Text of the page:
Ben’s many limbs fluttered up into the air with tiny trembles. He mimicked a human sighing sound a moment later, loudly and a bit dramatically. “I know it is hard for humans to understand just how important our freedom to eat whatever foods we like is. But you can think of it like your bees. Our development is directly and strongly guided by our food. For much of our history, large parts of our population were kept in a substandard intellectual state in service of a powerful elite by restricting our access to the foods that put us in a dominant intellectual development path. Imagine bee drones, but feed some larvae on a special diet, and you get a queen. We had a revolution a long time ago that freed us from such tyranny. It is written into our most sacred and ancient governing documents that food choices will not be restricted.”
“But surely they didn’t anticipate this!” Margret said. “That’s insane. If they had thought there was a food that could make you explode and kill so many people . . .”
The flutter again, the loud sigh. “Do you think you are proposing arguments many of us have not thought of? But they say why should the enjoyment of eggs be restricted because some small number of people explode. They say it is their fundamental right to enjoy eggs. Our foods greatly influence our emotions, and consuming eggs gives many people a feeling of power and mastery. They do not want to give it up. And of course, it profits so many. Eggs fetch a high price and travelers like you almost always bring them.”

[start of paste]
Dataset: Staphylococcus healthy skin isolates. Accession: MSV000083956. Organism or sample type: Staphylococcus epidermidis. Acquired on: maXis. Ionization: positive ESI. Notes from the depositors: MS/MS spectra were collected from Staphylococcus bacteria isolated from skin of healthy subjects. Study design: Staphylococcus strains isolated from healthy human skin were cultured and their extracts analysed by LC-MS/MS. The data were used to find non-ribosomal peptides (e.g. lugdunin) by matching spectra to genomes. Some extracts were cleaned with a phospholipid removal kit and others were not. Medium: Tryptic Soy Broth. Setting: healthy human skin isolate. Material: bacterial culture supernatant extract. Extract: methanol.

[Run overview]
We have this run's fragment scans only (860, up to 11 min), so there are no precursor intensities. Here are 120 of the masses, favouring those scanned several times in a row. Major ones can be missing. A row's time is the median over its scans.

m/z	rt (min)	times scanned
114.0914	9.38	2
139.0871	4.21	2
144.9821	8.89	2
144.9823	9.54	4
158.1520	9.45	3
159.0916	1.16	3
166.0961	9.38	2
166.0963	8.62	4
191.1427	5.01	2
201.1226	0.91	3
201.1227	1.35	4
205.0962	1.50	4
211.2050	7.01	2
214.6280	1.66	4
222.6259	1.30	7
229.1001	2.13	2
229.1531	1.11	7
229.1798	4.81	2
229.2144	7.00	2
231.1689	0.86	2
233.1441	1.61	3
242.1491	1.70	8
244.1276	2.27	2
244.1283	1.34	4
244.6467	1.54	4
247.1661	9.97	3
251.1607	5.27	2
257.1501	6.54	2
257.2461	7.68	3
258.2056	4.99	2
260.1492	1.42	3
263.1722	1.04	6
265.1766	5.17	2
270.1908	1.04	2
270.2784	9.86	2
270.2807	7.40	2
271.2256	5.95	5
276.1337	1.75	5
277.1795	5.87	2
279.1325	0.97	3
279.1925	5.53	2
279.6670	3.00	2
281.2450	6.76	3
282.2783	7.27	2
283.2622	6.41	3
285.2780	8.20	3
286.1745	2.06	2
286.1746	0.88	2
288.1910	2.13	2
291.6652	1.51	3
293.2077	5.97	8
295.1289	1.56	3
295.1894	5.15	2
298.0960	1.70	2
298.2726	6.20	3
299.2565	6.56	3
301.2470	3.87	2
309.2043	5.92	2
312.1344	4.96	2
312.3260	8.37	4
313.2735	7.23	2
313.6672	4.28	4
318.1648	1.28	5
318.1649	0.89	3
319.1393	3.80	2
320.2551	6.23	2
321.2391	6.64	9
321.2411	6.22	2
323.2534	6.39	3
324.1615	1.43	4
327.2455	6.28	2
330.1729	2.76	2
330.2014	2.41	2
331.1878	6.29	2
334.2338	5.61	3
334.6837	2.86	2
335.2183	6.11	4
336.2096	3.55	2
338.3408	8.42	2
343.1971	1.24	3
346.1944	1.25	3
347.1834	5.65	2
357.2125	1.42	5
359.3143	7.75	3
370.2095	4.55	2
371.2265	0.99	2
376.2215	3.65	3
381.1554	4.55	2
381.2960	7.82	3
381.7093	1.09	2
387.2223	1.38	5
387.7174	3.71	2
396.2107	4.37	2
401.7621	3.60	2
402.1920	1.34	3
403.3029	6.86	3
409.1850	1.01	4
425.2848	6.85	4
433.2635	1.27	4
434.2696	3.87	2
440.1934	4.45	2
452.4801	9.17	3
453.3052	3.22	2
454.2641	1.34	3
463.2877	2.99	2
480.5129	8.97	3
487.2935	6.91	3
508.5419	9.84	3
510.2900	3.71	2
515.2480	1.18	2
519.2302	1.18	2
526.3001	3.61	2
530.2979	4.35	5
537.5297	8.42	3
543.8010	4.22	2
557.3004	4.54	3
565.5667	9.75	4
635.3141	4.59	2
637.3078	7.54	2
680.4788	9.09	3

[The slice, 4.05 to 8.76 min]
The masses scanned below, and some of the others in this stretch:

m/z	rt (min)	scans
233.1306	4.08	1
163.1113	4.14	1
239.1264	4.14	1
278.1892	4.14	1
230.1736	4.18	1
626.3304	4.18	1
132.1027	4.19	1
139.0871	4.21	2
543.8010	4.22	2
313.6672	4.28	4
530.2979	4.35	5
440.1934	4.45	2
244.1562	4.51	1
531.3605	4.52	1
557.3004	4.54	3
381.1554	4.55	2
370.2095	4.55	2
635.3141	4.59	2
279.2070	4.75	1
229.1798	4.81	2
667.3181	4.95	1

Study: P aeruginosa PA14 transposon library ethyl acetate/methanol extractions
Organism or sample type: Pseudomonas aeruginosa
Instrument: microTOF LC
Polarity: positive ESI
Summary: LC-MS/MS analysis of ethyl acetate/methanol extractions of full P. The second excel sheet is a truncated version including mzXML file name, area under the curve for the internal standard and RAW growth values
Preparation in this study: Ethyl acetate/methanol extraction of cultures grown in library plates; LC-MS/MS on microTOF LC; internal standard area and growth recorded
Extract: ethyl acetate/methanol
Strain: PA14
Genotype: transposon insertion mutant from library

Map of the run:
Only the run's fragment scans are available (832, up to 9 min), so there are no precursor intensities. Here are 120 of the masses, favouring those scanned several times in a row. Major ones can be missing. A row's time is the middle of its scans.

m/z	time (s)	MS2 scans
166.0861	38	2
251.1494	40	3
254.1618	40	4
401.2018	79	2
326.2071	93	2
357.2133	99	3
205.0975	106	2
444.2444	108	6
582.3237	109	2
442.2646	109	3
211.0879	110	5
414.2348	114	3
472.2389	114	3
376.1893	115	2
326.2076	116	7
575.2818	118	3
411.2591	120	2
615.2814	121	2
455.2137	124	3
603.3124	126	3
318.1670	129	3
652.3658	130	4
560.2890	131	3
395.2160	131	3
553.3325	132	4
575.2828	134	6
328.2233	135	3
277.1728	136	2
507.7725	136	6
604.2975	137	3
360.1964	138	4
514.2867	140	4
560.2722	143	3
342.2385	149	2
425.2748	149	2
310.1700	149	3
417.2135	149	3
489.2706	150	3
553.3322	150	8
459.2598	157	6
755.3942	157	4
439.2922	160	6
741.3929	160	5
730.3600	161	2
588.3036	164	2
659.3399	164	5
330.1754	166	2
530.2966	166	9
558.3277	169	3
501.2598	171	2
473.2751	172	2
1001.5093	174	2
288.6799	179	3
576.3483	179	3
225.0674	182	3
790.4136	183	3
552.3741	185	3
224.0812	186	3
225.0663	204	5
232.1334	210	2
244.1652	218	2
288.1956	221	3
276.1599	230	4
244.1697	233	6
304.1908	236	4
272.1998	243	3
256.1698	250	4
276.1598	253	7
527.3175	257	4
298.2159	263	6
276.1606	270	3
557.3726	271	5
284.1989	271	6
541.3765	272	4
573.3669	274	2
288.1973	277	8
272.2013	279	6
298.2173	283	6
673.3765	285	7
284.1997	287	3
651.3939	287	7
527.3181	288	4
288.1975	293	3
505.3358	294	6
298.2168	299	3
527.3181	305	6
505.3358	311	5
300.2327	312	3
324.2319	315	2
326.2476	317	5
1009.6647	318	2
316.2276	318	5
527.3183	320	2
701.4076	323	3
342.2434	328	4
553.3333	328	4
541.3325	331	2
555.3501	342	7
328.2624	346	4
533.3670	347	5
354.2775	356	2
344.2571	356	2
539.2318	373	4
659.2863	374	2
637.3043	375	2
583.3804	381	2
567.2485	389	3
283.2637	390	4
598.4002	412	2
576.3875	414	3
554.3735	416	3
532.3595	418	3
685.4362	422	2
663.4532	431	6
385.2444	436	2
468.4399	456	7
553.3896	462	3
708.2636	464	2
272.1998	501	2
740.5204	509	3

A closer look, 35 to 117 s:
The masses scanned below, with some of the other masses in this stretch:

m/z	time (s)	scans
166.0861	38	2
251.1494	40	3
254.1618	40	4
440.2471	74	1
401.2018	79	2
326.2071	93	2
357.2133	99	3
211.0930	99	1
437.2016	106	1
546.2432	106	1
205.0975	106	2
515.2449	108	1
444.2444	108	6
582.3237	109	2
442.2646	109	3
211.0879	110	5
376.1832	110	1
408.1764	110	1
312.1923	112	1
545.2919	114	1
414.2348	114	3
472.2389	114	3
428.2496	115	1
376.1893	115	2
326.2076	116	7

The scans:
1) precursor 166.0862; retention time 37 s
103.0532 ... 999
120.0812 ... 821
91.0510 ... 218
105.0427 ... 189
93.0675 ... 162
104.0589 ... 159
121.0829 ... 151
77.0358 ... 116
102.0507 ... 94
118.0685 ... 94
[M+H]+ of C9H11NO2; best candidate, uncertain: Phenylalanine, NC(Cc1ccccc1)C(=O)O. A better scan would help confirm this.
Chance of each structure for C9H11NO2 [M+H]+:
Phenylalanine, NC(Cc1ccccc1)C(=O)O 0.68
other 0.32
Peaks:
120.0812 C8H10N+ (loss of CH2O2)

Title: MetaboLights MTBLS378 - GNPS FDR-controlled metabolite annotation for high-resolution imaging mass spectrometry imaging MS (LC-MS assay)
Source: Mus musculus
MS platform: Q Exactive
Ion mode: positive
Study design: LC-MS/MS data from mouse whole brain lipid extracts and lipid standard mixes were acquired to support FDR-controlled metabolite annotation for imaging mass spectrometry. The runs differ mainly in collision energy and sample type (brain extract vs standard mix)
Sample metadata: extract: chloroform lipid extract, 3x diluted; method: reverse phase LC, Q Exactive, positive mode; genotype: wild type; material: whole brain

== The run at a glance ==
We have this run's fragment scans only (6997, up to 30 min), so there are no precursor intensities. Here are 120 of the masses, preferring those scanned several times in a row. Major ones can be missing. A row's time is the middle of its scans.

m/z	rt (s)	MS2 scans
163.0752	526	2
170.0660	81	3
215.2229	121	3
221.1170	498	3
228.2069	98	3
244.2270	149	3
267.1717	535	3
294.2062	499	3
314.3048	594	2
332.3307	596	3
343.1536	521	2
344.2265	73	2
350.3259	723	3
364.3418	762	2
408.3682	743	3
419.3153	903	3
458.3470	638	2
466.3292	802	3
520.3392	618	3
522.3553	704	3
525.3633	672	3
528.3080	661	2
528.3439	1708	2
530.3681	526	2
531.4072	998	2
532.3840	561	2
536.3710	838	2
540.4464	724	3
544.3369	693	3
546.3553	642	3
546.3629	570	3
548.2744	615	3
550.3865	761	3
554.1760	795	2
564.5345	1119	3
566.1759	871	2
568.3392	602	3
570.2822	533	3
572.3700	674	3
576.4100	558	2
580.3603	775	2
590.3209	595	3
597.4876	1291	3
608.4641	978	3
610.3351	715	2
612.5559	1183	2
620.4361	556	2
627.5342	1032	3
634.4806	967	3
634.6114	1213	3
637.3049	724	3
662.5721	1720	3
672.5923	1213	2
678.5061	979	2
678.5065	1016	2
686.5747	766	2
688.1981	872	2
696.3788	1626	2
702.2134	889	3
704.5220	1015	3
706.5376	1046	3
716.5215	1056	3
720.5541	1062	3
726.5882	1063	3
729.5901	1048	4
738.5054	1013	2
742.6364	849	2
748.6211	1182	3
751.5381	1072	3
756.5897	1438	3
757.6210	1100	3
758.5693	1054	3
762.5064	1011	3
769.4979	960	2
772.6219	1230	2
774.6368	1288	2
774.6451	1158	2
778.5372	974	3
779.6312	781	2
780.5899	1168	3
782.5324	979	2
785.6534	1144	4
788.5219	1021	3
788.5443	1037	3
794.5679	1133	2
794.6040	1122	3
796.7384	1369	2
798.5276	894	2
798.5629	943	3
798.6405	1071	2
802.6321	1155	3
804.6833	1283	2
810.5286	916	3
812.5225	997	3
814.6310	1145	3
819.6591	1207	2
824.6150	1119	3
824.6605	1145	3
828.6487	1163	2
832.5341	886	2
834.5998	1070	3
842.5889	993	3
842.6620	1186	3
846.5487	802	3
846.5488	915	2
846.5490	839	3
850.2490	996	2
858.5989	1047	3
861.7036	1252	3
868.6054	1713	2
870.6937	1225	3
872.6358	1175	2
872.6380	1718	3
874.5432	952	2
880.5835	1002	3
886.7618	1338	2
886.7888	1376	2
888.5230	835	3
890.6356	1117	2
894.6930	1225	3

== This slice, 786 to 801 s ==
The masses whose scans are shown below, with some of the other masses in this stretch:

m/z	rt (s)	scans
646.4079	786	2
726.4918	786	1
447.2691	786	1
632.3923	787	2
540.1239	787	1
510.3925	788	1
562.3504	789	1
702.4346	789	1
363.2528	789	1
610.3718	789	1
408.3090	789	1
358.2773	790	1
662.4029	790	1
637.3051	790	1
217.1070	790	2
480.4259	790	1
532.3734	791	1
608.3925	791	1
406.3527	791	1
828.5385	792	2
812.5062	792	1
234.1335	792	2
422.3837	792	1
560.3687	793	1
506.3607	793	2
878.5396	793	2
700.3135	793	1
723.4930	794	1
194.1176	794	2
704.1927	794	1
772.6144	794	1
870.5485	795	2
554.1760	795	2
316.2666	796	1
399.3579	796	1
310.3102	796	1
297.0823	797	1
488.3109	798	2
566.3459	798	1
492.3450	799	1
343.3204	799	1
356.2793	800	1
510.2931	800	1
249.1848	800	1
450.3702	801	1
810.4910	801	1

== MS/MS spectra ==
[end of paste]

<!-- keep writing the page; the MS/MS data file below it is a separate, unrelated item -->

Margret tried not to let her eyes drift to her bags. “I’m . . . I’m sorry. I suspect that there is purposeful misinformation spread about eggs back home.”
“Yes, I suppose that there must be.”
Margret could not tell if that was sarcasm.
“But, aren’t people scared to eat eggs then? If people die from it?”
“People are very good at justifying what they do. I believe this is true of both our species. I believe what people say most often is that those that explode have some weakness, but that they do not, or the exploders do not prepare the egg correctly, while they do, or even that it is something else entirely that makes them explode. Do not blame the egg.” The words, neatly articulated, came out strangely flat. “Besides, often times the one that explodes even survives. The outward blast annihilates much that surrounds them, but frequently leaves enough of their own neural limbs intact for resurrection.”